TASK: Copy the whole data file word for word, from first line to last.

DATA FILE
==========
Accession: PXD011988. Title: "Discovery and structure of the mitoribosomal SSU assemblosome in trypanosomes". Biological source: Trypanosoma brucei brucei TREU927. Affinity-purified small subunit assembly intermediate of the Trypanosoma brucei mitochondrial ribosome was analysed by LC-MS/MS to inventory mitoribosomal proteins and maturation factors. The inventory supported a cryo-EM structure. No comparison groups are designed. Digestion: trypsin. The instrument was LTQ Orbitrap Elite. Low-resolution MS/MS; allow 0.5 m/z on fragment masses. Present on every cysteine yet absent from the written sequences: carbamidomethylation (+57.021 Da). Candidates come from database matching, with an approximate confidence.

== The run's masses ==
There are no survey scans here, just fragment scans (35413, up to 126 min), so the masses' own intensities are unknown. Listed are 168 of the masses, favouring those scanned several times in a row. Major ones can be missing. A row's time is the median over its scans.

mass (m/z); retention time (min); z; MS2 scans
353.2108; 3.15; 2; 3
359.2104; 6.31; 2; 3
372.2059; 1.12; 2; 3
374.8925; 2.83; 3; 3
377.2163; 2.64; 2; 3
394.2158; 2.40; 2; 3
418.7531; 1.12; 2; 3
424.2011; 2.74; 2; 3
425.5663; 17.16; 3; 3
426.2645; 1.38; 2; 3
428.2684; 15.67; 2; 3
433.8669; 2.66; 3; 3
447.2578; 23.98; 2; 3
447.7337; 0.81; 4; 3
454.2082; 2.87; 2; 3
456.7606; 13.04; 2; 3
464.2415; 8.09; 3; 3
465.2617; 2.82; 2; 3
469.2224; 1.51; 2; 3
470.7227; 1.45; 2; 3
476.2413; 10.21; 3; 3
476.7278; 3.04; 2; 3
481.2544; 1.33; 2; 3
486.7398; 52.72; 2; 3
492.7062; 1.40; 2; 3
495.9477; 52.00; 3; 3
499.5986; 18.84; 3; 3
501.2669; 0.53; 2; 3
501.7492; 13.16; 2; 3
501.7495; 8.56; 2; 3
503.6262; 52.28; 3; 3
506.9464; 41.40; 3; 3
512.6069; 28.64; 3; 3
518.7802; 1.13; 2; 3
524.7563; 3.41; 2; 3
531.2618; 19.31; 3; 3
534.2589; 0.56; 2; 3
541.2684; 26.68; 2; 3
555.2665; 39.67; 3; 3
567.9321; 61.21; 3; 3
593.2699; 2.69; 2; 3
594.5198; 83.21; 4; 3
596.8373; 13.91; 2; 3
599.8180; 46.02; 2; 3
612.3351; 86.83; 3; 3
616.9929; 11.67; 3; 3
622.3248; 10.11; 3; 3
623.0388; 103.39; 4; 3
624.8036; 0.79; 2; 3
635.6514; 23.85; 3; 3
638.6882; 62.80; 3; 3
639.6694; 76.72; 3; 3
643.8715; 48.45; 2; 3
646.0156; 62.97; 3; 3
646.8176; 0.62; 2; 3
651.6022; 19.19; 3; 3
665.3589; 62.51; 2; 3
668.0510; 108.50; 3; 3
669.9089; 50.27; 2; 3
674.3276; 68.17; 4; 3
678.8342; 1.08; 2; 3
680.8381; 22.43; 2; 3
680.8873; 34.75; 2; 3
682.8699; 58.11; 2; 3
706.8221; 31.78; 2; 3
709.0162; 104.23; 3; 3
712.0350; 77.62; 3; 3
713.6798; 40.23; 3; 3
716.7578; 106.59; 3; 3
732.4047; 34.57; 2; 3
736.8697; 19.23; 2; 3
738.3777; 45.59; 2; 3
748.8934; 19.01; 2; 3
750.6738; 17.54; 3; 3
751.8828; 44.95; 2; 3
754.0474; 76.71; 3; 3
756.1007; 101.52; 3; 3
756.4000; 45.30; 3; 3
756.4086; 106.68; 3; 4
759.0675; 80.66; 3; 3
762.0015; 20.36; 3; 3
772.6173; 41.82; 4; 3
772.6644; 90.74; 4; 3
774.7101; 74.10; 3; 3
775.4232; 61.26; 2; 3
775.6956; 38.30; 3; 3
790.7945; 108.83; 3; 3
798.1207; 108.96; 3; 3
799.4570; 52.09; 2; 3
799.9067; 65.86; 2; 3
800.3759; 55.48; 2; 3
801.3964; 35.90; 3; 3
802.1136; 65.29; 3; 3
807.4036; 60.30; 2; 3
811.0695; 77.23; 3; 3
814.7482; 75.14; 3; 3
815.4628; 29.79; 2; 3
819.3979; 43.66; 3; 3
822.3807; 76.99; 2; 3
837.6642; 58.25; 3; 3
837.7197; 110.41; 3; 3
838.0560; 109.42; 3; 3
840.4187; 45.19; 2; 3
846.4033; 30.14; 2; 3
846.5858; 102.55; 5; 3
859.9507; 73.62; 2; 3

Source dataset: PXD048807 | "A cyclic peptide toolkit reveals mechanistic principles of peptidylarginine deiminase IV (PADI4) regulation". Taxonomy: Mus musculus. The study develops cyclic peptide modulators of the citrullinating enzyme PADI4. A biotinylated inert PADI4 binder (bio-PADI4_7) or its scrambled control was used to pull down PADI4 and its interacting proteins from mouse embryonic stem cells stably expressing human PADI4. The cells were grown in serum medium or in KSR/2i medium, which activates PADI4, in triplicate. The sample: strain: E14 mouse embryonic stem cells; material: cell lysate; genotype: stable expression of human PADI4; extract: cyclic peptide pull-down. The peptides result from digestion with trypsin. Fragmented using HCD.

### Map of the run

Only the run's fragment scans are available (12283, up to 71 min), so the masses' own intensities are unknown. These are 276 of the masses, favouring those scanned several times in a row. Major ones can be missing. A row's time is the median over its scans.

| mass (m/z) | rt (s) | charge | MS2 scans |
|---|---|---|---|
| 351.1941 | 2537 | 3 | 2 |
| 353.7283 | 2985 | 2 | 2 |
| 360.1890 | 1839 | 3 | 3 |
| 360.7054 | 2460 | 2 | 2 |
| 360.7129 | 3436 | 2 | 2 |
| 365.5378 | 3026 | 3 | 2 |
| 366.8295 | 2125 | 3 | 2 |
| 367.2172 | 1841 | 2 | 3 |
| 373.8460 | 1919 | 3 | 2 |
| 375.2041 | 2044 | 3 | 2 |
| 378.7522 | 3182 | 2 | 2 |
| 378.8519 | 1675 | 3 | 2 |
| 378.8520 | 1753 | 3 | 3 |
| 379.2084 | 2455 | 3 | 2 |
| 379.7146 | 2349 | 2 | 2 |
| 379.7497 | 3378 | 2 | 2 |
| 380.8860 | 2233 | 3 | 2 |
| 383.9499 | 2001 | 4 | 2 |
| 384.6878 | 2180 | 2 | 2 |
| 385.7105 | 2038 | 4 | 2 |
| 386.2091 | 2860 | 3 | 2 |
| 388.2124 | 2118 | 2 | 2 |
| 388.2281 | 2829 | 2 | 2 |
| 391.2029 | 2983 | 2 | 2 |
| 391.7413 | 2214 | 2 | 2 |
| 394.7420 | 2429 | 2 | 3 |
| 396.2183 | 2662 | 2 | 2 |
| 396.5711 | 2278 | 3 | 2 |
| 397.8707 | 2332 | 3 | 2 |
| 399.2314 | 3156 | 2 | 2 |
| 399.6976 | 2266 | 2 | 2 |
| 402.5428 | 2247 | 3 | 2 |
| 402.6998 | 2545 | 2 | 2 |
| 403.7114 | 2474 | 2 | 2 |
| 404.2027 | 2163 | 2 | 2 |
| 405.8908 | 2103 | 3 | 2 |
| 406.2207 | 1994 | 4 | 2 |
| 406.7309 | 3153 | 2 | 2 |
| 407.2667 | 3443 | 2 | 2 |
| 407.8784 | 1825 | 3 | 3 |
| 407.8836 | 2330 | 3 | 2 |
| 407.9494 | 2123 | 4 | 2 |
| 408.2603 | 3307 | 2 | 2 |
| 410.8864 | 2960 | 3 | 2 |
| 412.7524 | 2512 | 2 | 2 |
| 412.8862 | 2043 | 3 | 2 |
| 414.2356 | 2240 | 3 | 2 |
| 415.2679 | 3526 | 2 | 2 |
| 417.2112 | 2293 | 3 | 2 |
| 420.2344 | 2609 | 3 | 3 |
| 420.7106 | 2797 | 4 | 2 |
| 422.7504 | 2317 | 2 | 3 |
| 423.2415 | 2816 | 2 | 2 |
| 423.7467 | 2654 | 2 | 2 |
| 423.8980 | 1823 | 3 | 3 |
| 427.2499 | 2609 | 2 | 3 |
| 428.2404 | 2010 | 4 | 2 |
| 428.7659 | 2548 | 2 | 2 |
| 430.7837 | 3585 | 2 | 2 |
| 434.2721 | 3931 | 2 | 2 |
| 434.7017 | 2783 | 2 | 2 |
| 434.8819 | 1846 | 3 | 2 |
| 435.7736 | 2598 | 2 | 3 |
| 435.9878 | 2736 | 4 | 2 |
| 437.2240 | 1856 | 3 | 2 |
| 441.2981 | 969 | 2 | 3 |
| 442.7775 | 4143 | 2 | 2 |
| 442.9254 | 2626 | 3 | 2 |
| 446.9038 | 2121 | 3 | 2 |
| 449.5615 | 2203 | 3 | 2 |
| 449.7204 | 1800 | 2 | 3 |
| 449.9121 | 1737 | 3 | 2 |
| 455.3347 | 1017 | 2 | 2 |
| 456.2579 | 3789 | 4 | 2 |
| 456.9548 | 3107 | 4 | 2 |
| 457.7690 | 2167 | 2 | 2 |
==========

Accession: PXD011988. Title: "Discovery and structure of the mitoribosomal SSU assemblosome in trypanosomes". Biological source: Trypanosoma brucei brucei TREU927. Affinity-purified small subunit assembly intermediate of the Trypanosoma brucei mitochondrial ribosome was analysed by LC-MS/MS to inventory mitoribosomal proteins and maturation factors. The inventory supported a cryo-EM structure. No comparison groups are designed. Digestion: trypsin. The instrument was LTQ Orbitrap Elite. Low-resolution MS/MS; allow 0.5 m/z on fragment masses. Present on every cysteine yet absent from the written sequences: carbamidomethylation (+57.021 Da). Candidates come from database matching, with an approximate confidence.

== The run's masses ==
There are no survey scans here, just fragment scans (35413, up to 126 min), so the masses' own intensities are unknown. Listed are 168 of the masses, favouring those scanned several times in a row. Major ones can be missing. A row's time is the median over its scans.

mass (m/z); retention time (min); z; MS2 scans
353.2108; 3.15; 2; 3
359.2104; 6.31; 2; 3
372.2059; 1.12; 2; 3
374.8925; 2.83; 3; 3
377.2163; 2.64; 2; 3
394.2158; 2.40; 2; 3
418.7531; 1.12; 2; 3
424.2011; 2.74; 2; 3
425.5663; 17.16; 3; 3
426.2645; 1.38; 2; 3
428.2684; 15.67; 2; 3
433.8669; 2.66; 3; 3
447.2578; 23.98; 2; 3
447.7337; 0.81; 4; 3
454.2082; 2.87; 2; 3
456.7606; 13.04; 2; 3
464.2415; 8.09; 3; 3
465.2617; 2.82; 2; 3
469.2224; 1.51; 2; 3
470.7227; 1.45; 2; 3
476.2413; 10.21; 3; 3
476.7278; 3.04; 2; 3
481.2544; 1.33; 2; 3
486.7398; 52.72; 2; 3
492.7062; 1.40; 2; 3
495.9477; 52.00; 3; 3
499.5986; 18.84; 3; 3
501.2669; 0.53; 2; 3
501.7492; 13.16; 2; 3
501.7495; 8.56; 2; 3
503.6262; 52.28; 3; 3
506.9464; 41.40; 3; 3
512.6069; 28.64; 3; 3
518.7802; 1.13; 2; 3
524.7563; 3.41; 2; 3
531.2618; 19.31; 3; 3
534.2589; 0.56; 2; 3
541.2684; 26.68; 2; 3
555.2665; 39.67; 3; 3
567.9321; 61.21; 3; 3
593.2699; 2.69; 2; 3
594.5198; 83.21; 4; 3
596.8373; 13.91; 2; 3
599.8180; 46.02; 2; 3
612.3351; 86.83; 3; 3
616.9929; 11.67; 3; 3
622.3248; 10.11; 3; 3
623.0388; 103.39; 4; 3
624.8036; 0.79; 2; 3
635.6514; 23.85; 3; 3
638.6882; 62.80; 3; 3
639.6694; 76.72; 3; 3
643.8715; 48.45; 2; 3
646.0156; 62.97; 3; 3
646.8176; 0.62; 2; 3
651.6022; 19.19; 3; 3
665.3589; 62.51; 2; 3
668.0510; 108.50; 3; 3
669.9089; 50.27; 2; 3
674.3276; 68.17; 4; 3
678.8342; 1.08; 2; 3
680.8381; 22.43; 2; 3
680.8873; 34.75; 2; 3
682.8699; 58.11; 2; 3
706.8221; 31.78; 2; 3
709.0162; 104.23; 3; 3
712.0350; 77.62; 3; 3
713.6798; 40.23; 3; 3
716.7578; 106.59; 3; 3
732.4047; 34.57; 2; 3
736.8697; 19.23; 2; 3
738.3777; 45.59; 2; 3
748.8934; 19.01; 2; 3
750.6738; 17.54; 3; 3
751.8828; 44.95; 2; 3
754.0474; 76.71; 3; 3
756.1007; 101.52; 3; 3
756.4000; 45.30; 3; 3
756.4086; 106.68; 3; 4
759.0675; 80.66; 3; 3
762.0015; 20.36; 3; 3
772.6173; 41.82; 4; 3
772.6644; 90.74; 4; 3
774.7101; 74.10; 3; 3
775.4232; 61.26; 2; 3
775.6956; 38.30; 3; 3
790.7945; 108.83; 3; 3
798.1207; 108.96; 3; 3
799.4570; 52.09; 2; 3
799.9067; 65.86; 2; 3
800.3759; 55.48; 2; 3
801.3964; 35.90; 3; 3
802.1136; 65.29; 3; 3
807.4036; 60.30; 2; 3
811.0695; 77.23; 3; 3
814.7482; 75.14; 3; 3
815.4628; 29.79; 2; 3
819.3979; 43.66; 3; 3
822.3807; 76.99; 2; 3
837.6642; 58.25; 3; 3
837.7197; 110.41; 3; 3
838.0560; 109.42; 3; 3
840.4187; 45.19; 2; 3
846.4033; 30.14; 2; 3
846.5858; 102.55; 5; 3
859.9507; 73.62; 2; 3

Source dataset: PXD048807 | "A cyclic peptide toolkit reveals mechanistic principles of peptidylarginine deiminase IV (PADI4) regulation". Taxonomy: Mus musculus. The study develops cyclic peptide modulators of the citrullinating enzyme PADI4. A biotinylated inert PADI4 binder (bio-PADI4_7) or its scrambled control was used to pull down PADI4 and its interacting proteins from mouse embryonic stem cells stably expressing human PADI4. The cells were grown in serum medium or in KSR/2i medium, which activates PADI4, in triplicate. The sample: strain: E14 mouse embryonic stem cells; material: cell lysate; genotype: stable expression of human PADI4; extract: cyclic peptide pull-down. The peptides result from digestion with trypsin. Fragmented using HCD.

### Map of the run

Only the run's fragment scans are available (12283, up to 71 min), so the masses' own intensities are unknown. These are 276 of the masses, favouring those scanned several times in a row. Major ones can be missing. A row's time is the median over its scans.

| mass (m/z) | rt (s) | charge | MS2 scans |
|---|---|---|---|
| 351.1941 | 2537 | 3 | 2 |
| 353.7283 | 2985 | 2 | 2 |
| 360.1890 | 1839 | 3 | 3 |
| 360.7054 | 2460 | 2 | 2 |
| 360.7129 | 3436 | 2 | 2 |
| 365.5378 | 3026 | 3 | 2 |
| 366.8295 | 2125 | 3 | 2 |
| 367.2172 | 1841 | 2 | 3 |
| 373.8460 | 1919 | 3 | 2 |
| 375.2041 | 2044 | 3 | 2 |
| 378.7522 | 3182 | 2 | 2 |
| 378.8519 | 1675 | 3 | 2 |
| 378.8520 | 1753 | 3 | 3 |
| 379.2084 | 2455 | 3 | 2 |
| 379.7146 | 2349 | 2 | 2 |
| 379.7497 | 3378 | 2 | 2 |
| 380.8860 | 2233 | 3 | 2 |
| 383.9499 | 2001 | 4 | 2 |
| 384.6878 | 2180 | 2 | 2 |
| 385.7105 | 2038 | 4 | 2 |
| 386.2091 | 2860 | 3 | 2 |
| 388.2124 | 2118 | 2 | 2 |
| 388.2281 | 2829 | 2 | 2 |
| 391.2029 | 2983 | 2 | 2 |
| 391.7413 | 2214 | 2 | 2 |
| 394.7420 | 2429 | 2 | 3 |
| 396.2183 | 2662 | 2 | 2 |
| 396.5711 | 2278 | 3 | 2 |
| 397.8707 | 2332 | 3 | 2 |
| 399.2314 | 3156 | 2 | 2 |
| 399.6976 | 2266 | 2 | 2 |
| 402.5428 | 2247 | 3 | 2 |
| 402.6998 | 2545 | 2 | 2 |
| 403.7114 | 2474 | 2 | 2 |
| 404.2027 | 2163 | 2 | 2 |
| 405.8908 | 2103 | 3 | 2 |
| 406.2207 | 1994 | 4 | 2 |
| 406.7309 | 3153 | 2 | 2 |
| 407.2667 | 3443 | 2 | 2 |
| 407.8784 | 1825 | 3 | 3 |
| 407.8836 | 2330 | 3 | 2 |
| 407.9494 | 2123 | 4 | 2 |
| 408.2603 | 3307 | 2 | 2 |
| 410.8864 | 2960 | 3 | 2 |
| 412.7524 | 2512 | 2 | 2 |
| 412.8862 | 2043 | 3 | 2 |
| 414.2356 | 2240 | 3 | 2 |
| 415.2679 | 3526 | 2 | 2 |
| 417.2112 | 2293 | 3 | 2 |
| 420.2344 | 2609 | 3 | 3 |
| 420.7106 | 2797 | 4 | 2 |
| 422.7504 | 2317 | 2 | 3 |
| 423.2415 | 2816 | 2 | 2 |
| 423.7467 | 2654 | 2 | 2 |
| 423.8980 | 1823 | 3 | 3 |
| 427.2499 | 2609 | 2 | 3 |
| 428.2404 | 2010 | 4 | 2 |
| 428.7659 | 2548 | 2 | 2 |
| 430.7837 | 3585 | 2 | 2 |
| 434.2721 | 3931 | 2 | 2 |
| 434.7017 | 2783 | 2 | 2 |
| 434.8819 | 1846 | 3 | 2 |
| 435.7736 | 2598 | 2 | 3 |
| 435.9878 | 2736 | 4 | 2 |
| 437.2240 | 1856 | 3 | 2 |
| 441.2981 | 969 | 2 | 3 |
| 442.7775 | 4143 | 2 | 2 |
| 442.9254 | 2626 | 3 | 2 |
| 446.9038 | 2121 | 3 | 2 |
| 449.5615 | 2203 | 3 | 2 |
| 449.7204 | 1800 | 2 | 3 |
| 449.9121 | 1737 | 3 | 2 |
| 455.3347 | 1017 | 2 | 2 |
| 456.2579 | 3789 | 4 | 2 |
| 456.9548 | 3107 | 4 | 2 |
| 457.7690 | 2167 | 2 | 2 |